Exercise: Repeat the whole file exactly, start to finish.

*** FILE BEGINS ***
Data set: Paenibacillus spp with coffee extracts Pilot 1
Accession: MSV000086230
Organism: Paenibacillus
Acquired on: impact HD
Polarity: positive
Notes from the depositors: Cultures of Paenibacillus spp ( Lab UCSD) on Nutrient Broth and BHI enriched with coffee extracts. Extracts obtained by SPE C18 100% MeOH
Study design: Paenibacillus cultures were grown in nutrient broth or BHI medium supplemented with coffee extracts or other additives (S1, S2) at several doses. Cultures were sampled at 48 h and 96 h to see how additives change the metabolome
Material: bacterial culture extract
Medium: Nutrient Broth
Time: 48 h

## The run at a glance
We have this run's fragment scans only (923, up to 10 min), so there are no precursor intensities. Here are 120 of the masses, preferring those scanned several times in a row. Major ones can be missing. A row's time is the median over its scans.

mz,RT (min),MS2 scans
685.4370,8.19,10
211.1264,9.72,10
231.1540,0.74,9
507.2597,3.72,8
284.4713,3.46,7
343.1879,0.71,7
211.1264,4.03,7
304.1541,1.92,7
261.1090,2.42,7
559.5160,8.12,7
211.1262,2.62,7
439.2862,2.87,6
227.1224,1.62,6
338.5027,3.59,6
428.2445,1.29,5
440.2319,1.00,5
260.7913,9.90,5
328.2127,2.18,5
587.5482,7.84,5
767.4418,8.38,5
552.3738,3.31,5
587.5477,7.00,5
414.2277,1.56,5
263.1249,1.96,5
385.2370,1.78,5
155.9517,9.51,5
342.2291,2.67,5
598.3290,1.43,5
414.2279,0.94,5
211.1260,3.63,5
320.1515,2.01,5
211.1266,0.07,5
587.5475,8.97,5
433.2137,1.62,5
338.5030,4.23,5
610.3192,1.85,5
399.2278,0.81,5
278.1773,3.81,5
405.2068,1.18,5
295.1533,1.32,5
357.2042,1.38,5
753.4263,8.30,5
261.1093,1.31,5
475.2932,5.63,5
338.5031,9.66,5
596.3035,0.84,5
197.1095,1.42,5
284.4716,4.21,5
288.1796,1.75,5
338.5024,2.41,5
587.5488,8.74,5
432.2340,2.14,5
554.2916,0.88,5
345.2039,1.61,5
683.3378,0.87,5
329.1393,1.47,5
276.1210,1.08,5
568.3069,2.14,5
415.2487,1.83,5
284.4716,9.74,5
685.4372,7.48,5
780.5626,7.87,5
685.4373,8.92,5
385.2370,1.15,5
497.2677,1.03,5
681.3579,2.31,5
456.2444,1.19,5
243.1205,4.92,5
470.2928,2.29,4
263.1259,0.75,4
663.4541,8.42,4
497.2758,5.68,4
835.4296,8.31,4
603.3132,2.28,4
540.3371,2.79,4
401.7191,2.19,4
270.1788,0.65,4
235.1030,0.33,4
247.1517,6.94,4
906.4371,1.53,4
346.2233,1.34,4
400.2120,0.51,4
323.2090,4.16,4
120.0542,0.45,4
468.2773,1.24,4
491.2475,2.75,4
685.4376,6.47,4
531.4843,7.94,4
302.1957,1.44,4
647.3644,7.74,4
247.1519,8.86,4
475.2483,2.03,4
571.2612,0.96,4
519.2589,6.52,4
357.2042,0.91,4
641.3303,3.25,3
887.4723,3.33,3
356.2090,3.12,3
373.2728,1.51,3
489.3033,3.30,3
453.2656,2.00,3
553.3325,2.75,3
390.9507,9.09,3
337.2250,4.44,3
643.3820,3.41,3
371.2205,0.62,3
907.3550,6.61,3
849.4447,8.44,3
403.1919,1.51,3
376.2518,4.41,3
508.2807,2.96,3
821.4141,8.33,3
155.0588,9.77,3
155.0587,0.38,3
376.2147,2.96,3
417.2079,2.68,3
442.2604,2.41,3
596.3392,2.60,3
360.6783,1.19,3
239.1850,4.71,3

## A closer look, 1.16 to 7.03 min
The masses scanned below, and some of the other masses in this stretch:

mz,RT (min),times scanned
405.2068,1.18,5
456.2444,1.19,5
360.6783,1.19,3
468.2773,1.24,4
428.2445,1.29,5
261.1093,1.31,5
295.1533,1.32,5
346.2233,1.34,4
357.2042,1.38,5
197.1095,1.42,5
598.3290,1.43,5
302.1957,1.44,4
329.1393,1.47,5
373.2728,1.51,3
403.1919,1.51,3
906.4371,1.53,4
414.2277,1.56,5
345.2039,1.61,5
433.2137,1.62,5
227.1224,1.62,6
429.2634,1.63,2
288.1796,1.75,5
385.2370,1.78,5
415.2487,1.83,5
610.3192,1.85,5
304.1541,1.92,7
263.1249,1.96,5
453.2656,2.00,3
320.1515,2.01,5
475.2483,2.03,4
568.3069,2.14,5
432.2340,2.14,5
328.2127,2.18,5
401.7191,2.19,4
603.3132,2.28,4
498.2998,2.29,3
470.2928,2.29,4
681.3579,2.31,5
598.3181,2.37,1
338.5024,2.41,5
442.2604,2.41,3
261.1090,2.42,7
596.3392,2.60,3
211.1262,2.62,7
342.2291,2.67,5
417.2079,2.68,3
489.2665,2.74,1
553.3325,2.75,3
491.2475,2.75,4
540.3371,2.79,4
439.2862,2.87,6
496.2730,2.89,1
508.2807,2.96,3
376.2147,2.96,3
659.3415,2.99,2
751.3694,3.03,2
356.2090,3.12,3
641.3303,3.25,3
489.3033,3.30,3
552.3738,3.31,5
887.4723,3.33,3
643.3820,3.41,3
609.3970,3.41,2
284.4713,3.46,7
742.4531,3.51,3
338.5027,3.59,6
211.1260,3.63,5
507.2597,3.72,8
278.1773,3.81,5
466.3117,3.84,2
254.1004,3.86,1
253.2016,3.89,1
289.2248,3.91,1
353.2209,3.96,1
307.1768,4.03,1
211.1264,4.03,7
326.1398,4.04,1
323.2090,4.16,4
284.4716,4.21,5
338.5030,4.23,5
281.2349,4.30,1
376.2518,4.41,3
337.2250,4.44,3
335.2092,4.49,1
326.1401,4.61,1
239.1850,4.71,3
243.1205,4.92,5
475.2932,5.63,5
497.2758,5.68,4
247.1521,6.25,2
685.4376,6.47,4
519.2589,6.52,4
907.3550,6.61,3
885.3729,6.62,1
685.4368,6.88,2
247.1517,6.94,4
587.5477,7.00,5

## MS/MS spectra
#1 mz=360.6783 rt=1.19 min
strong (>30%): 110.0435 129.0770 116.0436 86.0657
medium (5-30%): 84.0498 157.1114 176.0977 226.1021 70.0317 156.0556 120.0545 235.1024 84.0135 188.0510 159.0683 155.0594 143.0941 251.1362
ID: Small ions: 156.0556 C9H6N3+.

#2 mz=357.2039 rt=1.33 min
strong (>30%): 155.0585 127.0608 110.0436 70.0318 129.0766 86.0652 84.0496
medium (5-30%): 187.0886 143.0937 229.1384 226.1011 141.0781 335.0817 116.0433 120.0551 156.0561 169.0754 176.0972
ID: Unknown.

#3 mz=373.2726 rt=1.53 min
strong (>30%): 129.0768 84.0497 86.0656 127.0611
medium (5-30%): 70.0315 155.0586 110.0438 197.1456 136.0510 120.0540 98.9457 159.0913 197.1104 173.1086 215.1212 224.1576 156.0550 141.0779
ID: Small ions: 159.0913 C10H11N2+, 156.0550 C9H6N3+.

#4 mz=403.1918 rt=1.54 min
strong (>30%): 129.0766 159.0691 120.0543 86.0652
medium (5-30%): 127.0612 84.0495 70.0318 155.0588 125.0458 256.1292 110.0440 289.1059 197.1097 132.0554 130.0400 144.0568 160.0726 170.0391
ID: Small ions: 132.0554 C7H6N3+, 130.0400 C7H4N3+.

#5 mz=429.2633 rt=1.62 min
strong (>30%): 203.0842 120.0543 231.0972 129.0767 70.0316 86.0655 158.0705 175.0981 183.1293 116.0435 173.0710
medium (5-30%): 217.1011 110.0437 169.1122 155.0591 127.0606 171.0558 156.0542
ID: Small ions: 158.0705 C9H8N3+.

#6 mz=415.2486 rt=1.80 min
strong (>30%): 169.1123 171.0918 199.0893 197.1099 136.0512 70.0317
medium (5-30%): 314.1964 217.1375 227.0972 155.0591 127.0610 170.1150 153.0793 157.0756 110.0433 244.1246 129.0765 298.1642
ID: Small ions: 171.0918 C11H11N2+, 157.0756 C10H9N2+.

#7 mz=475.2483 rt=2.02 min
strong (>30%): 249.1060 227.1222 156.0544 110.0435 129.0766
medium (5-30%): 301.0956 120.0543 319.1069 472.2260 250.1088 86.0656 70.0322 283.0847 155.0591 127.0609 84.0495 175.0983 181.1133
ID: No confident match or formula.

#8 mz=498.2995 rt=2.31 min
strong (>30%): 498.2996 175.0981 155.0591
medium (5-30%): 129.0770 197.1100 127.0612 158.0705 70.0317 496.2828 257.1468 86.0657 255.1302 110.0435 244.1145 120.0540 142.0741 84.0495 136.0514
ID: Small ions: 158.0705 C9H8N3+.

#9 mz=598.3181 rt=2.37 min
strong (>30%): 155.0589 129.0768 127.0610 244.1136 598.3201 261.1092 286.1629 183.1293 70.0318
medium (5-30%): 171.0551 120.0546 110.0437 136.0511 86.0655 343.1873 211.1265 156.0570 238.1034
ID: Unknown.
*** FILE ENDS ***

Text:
Data set: Paenibacillus spp with coffee extracts Pilot 1
Accession: MSV000086230
Organism: Paenibacillus
Acquired on: impact HD
Polarity: positive
Notes from the depositors: Cultures of Paenibacillus spp ( Lab UCSD) on Nutrient Broth and BHI enriched with coffee extracts. Extracts obtained by SPE C18 100% MeOH
Study design: Paenibacillus cultures were grown in nutrient broth or BHI medium supplemented with coffee extracts or other additives (S1, S2) at several doses. Cultures were sampled at 48 h and 96 h to see how additives change the metabolome
Material: bacterial culture extract
Medium: Nutrient Broth
Time: 48 h

## The run at a glance
We have this run's fragment scans only (923, up to 10 min), so there are no precursor intensities. Here are 120 of the masses, preferring those scanned several times in a row. Major ones can be missing. A row's time is the median over its scans.

mz,RT (min),MS2 scans
685.4370,8.19,10
211.1264,9.72,10
231.1540,0.74,9
507.2597,3.72,8
284.4713,3.46,7
343.1879,0.71,7
211.1264,4.03,7
304.1541,1.92,7
261.1090,2.42,7
559.5160,8.12,7
211.1262,2.62,7
439.2862,2.87,6
227.1224,1.62,6
338.5027,3.59,6
428.2445,1.29,5
440.2319,1.00,5
260.7913,9.90,5
328.2127,2.18,5
587.5482,7.84,5
767.4418,8.38,5
552.3738,3.31,5
587.5477,7.00,5
414.2277,1.56,5
263.1249,1.96,5
385.2370,1.78,5
155.9517,9.51,5
342.2291,2.67,5
598.3290,1.43,5
414.2279,0.94,5
211.1260,3.63,5
320.1515,2.01,5
211.1266,0.07,5
587.5475,8.97,5
433.2137,1.62,5
338.5030,4.23,5
610.3192,1.85,5
399.2278,0.81,5
278.1773,3.81,5
405.2068,1.18,5
295.1533,1.32,5
357.2042,1.38,5
753.4263,8.30,5
261.1093,1.31,5
475.2932,5.63,5
338.5031,9.66,5
596.3035,0.84,5
197.1095,1.42,5
284.4716,4.21,5
288.1796,1.75,5
338.5024,2.41,5
587.5488,8.74,5
432.2340,2.14,5
554.2916,0.88,5
345.2039,1.61,5
683.3378,0.87,5
329.1393,1.47,5
276.1210,1.08,5
568.3069,2.14,5
415.2487,1.83,5
284.4716,9.74,5
685.4372,7.48,5
780.5626,7.87,5
685.4373,8.92,5
385.2370,1.15,5
497.2677,1.03,5
681.3579,2.31,5
456.2444,1.19,5
243.1205,4.92,5
470.2928,2.29,4
263.1259,0.75,4
663.4541,8.42,4
497.2758,5.68,4
835.4296,8.31,4
603.3132,2.28,4
540.3371,2.79,4
401.7191,2.19,4
270.1788,0.65,4
235.1030,0.33,4
247.1517,6.94,4
906.4371,1.53,4
346.2233,1.34,4
400.2120,0.51,4
323.2090,4.16,4
120.0542,0.45,4
468.2773,1.24,4
491.2475,2.75,4
685.4376,6.47,4
531.4843,7.94,4
302.1957,1.44,4
647.3644,7.74,4
247.1519,8.86,4
475.2483,2.03,4
571.2612,0.96,4
519.2589,6.52,4
357.2042,0.91,4
641.3303,3.25,3
887.4723,3.33,3
356.2090,3.12,3
373.2728,1.51,3
489.3033,3.30,3
453.2656,2.00,3
553.3325,2.75,3
390.9507,9.09,3
337.2250,4.44,3
643.3820,3.41,3
371.2205,0.62,3
907.3550,6.61,3
849.4447,8.44,3
403.1919,1.51,3
376.2518,4.41,3
508.2807,2.96,3
821.4141,8.33,3
155.0588,9.77,3
155.0587,0.38,3
376.2147,2.96,3
417.2079,2.68,3
442.2604,2.41,3
596.3392,2.60,3
360.6783,1.19,3
239.1850,4.71,3

## A closer look, 1.16 to 7.03 min
The masses scanned below, and some of the other masses in this stretch:

mz,RT (min),times scanned
405.2068,1.18,5
456.2444,1.19,5
360.6783,1.19,3
468.2773,1.24,4
428.2445,1.29,5
261.1093,1.31,5
295.1533,1.32,5
346.2233,1.34,4
357.2042,1.38,5
197.1095,1.42,5
598.3290,1.43,5
302.1957,1.44,4
329.1393,1.47,5
373.2728,1.51,3
403.1919,1.51,3
906.4371,1.53,4
414.2277,1.56,5
345.2039,1.61,5
433.2137,1.62,5
227.1224,1.62,6
429.2634,1.63,2
288.1796,1.75,5
385.2370,1.78,5
415.2487,1.83,5
610.3192,1.85,5
304.1541,1.92,7
263.1249,1.96,5
453.2656,2.00,3
320.1515,2.01,5
475.2483,2.03,4
568.3069,2.14,5
432.2340,2.14,5
328.2127,2.18,5
401.7191,2.19,4
603.3132,2.28,4
498.2998,2.29,3
470.2928,2.29,4
681.3579,2.31,5
598.3181,2.37,1
338.5024,2.41,5
442.2604,2.41,3
261.1090,2.42,7
596.3392,2.60,3
211.1262,2.62,7
342.2291,2.67,5
417.2079,2.68,3
489.2665,2.74,1
553.3325,2.75,3
491.2475,2.75,4
540.3371,2.79,4
439.2862,2.87,6
496.2730,2.89,1
508.2807,2.96,3
376.2147,2.96,3
659.3415,2.99,2
751.3694,3.03,2
356.2090,3.12,3
641.3303,3.25,3
489.3033,3.30,3
552.3738,3.31,5
887.4723,3.33,3
643.3820,3.41,3
609.3970,3.41,2
284.4713,3.46,7
742.4531,3.51,3
338.5027,3.59,6
211.1260,3.63,5
507.2597,3.72,8
278.1773,3.81,5
466.3117,3.84,2
254.1004,3.86,1
253.2016,3.89,1
289.2248,3.91,1
353.2209,3.96,1
307.1768,4.03,1
211.1264,4.03,7
326.1398,4.04,1
323.2090,4.16,4
284.4716,4.21,5
338.5030,4.23,5
281.2349,4.30,1
376.2518,4.41,3
337.2250,4.44,3
335.2092,4.49,1
326.1401,4.61,1
239.1850,4.71,3
243.1205,4.92,5
475.2932,5.63,5
497.2758,5.68,4
247.1521,6.25,2
685.4376,6.47,4
519.2589,6.52,4
907.3550,6.61,3
885.3729,6.62,1
685.4368,6.88,2
247.1517,6.94,4
587.5477,7.00,5

## MS/MS spectra
#1 mz=360.6783 rt=1.19 min
strong (>30%): 110.0435 129.0770 116.0436 86.0657
medium (5-30%): 84.0498 157.1114 176.0977 226.1021 70.0317 156.0556 120.0545 235.1024 84.0135 188.0510 159.0683 155.0594 143.0941 251.1362
ID: Small ions: 156.0556 C9H6N3+.

#2 mz=357.2039 rt=1.33 min
strong (>30%): 155.0585 127.0608 110.0436 70.0318 129.0766 86.0652 84.0496
medium (5-30%): 187.0886 143.0937 229.1384 226.1011 141.0781 335.0817 116.0433 120.0551 156.0561 169.0754 176.0972
ID: Unknown.

#3 mz=373.2726 rt=1.53 min
strong (>30%): 129.0768 84.0497 86.0656 127.0611
medium (5-30%): 70.0315 155.0586 110.0438 197.1456 136.0510 120.0540 98.9457 159.0913 197.1104 173.1086 215.1212 224.1576 156.0550 141.0779
ID: Small ions: 159.0913 C10H11N2+, 156.0550 C9H6N3+.

#4 mz=403.1918 rt=1.54 min
strong (>30%): 129.0766 159.0691 120.0543 86.0652
medium (5-30%): 127.0612 84.0495 70.0318 155.0588 125.0458 256.1292 110.0440 289.1059 197.1097 132.0554 130.0400 144.0568 160.0726 170.0391
ID: Small ions: 132.0554 C7H6N3+, 130.0400 C7H4N3+.

#5 mz=429.2633 rt=1.62 min
strong (>30%): 203.0842 120.0543 231.0972 129.0767 70.0316 86.0655 158.0705 175.0981 183.1293 116.0435 173.0710
medium (5-30%): 217.1011 110.0437 169.1122 155.0591 127.0606 171.0558 156.0542
ID: Small ions: 158.0705 C9H8N3+.

#6 mz=415.2486 rt=1.80 min
strong (>30%): 169.1123 171.0918 199.0893 197.1099 136.0512 70.0317
medium (5-30%): 314.1964 217.1375 227.0972 155.0591 127.0610 170.1150 153.0793 157.0756 110.0433 244.1246 129.0765 298.1642
ID: Small ions: 171.0918 C11H11N2+, 157.0756 C10H9N2+.

#7 mz=475.2483 rt=2.02 min
strong (>30%): 249.1060 227.1222 156.0544 110.0435 129.0766
medium (5-30%): 301.0956 120.0543 319.1069 472.2260 250.1088 86.0656 70.0322 283.0847 155.0591 127.0609 84.0495 175.0983 181.1133
ID: No confident match or formula.

#8 mz=498.2995 rt=2.31 min
strong (>30%): 498.2996 175.0981 155.0591
medium (5-30%): 129.0770 197.1100 127.0612 158.0705 70.0317 496.2828 257.1468 86.0657 255.1302 110.0435 244.1145 120.0540 142.0741 84.0495 136.0514
ID: Small ions: 158.0705 C9H8N3+.

#9 mz=598.3181 rt=2.37 min
strong (>30%): 155.0589 129.0768 127.0610 244.1136 598.3201 261.1092 286.1629 183.1293 70.0318
medium (5-30%): 171.0551 120.0546 110.0437 136.0511 86.0655 343.1873 211.1265 156.0570 238.1034
ID: Unknown.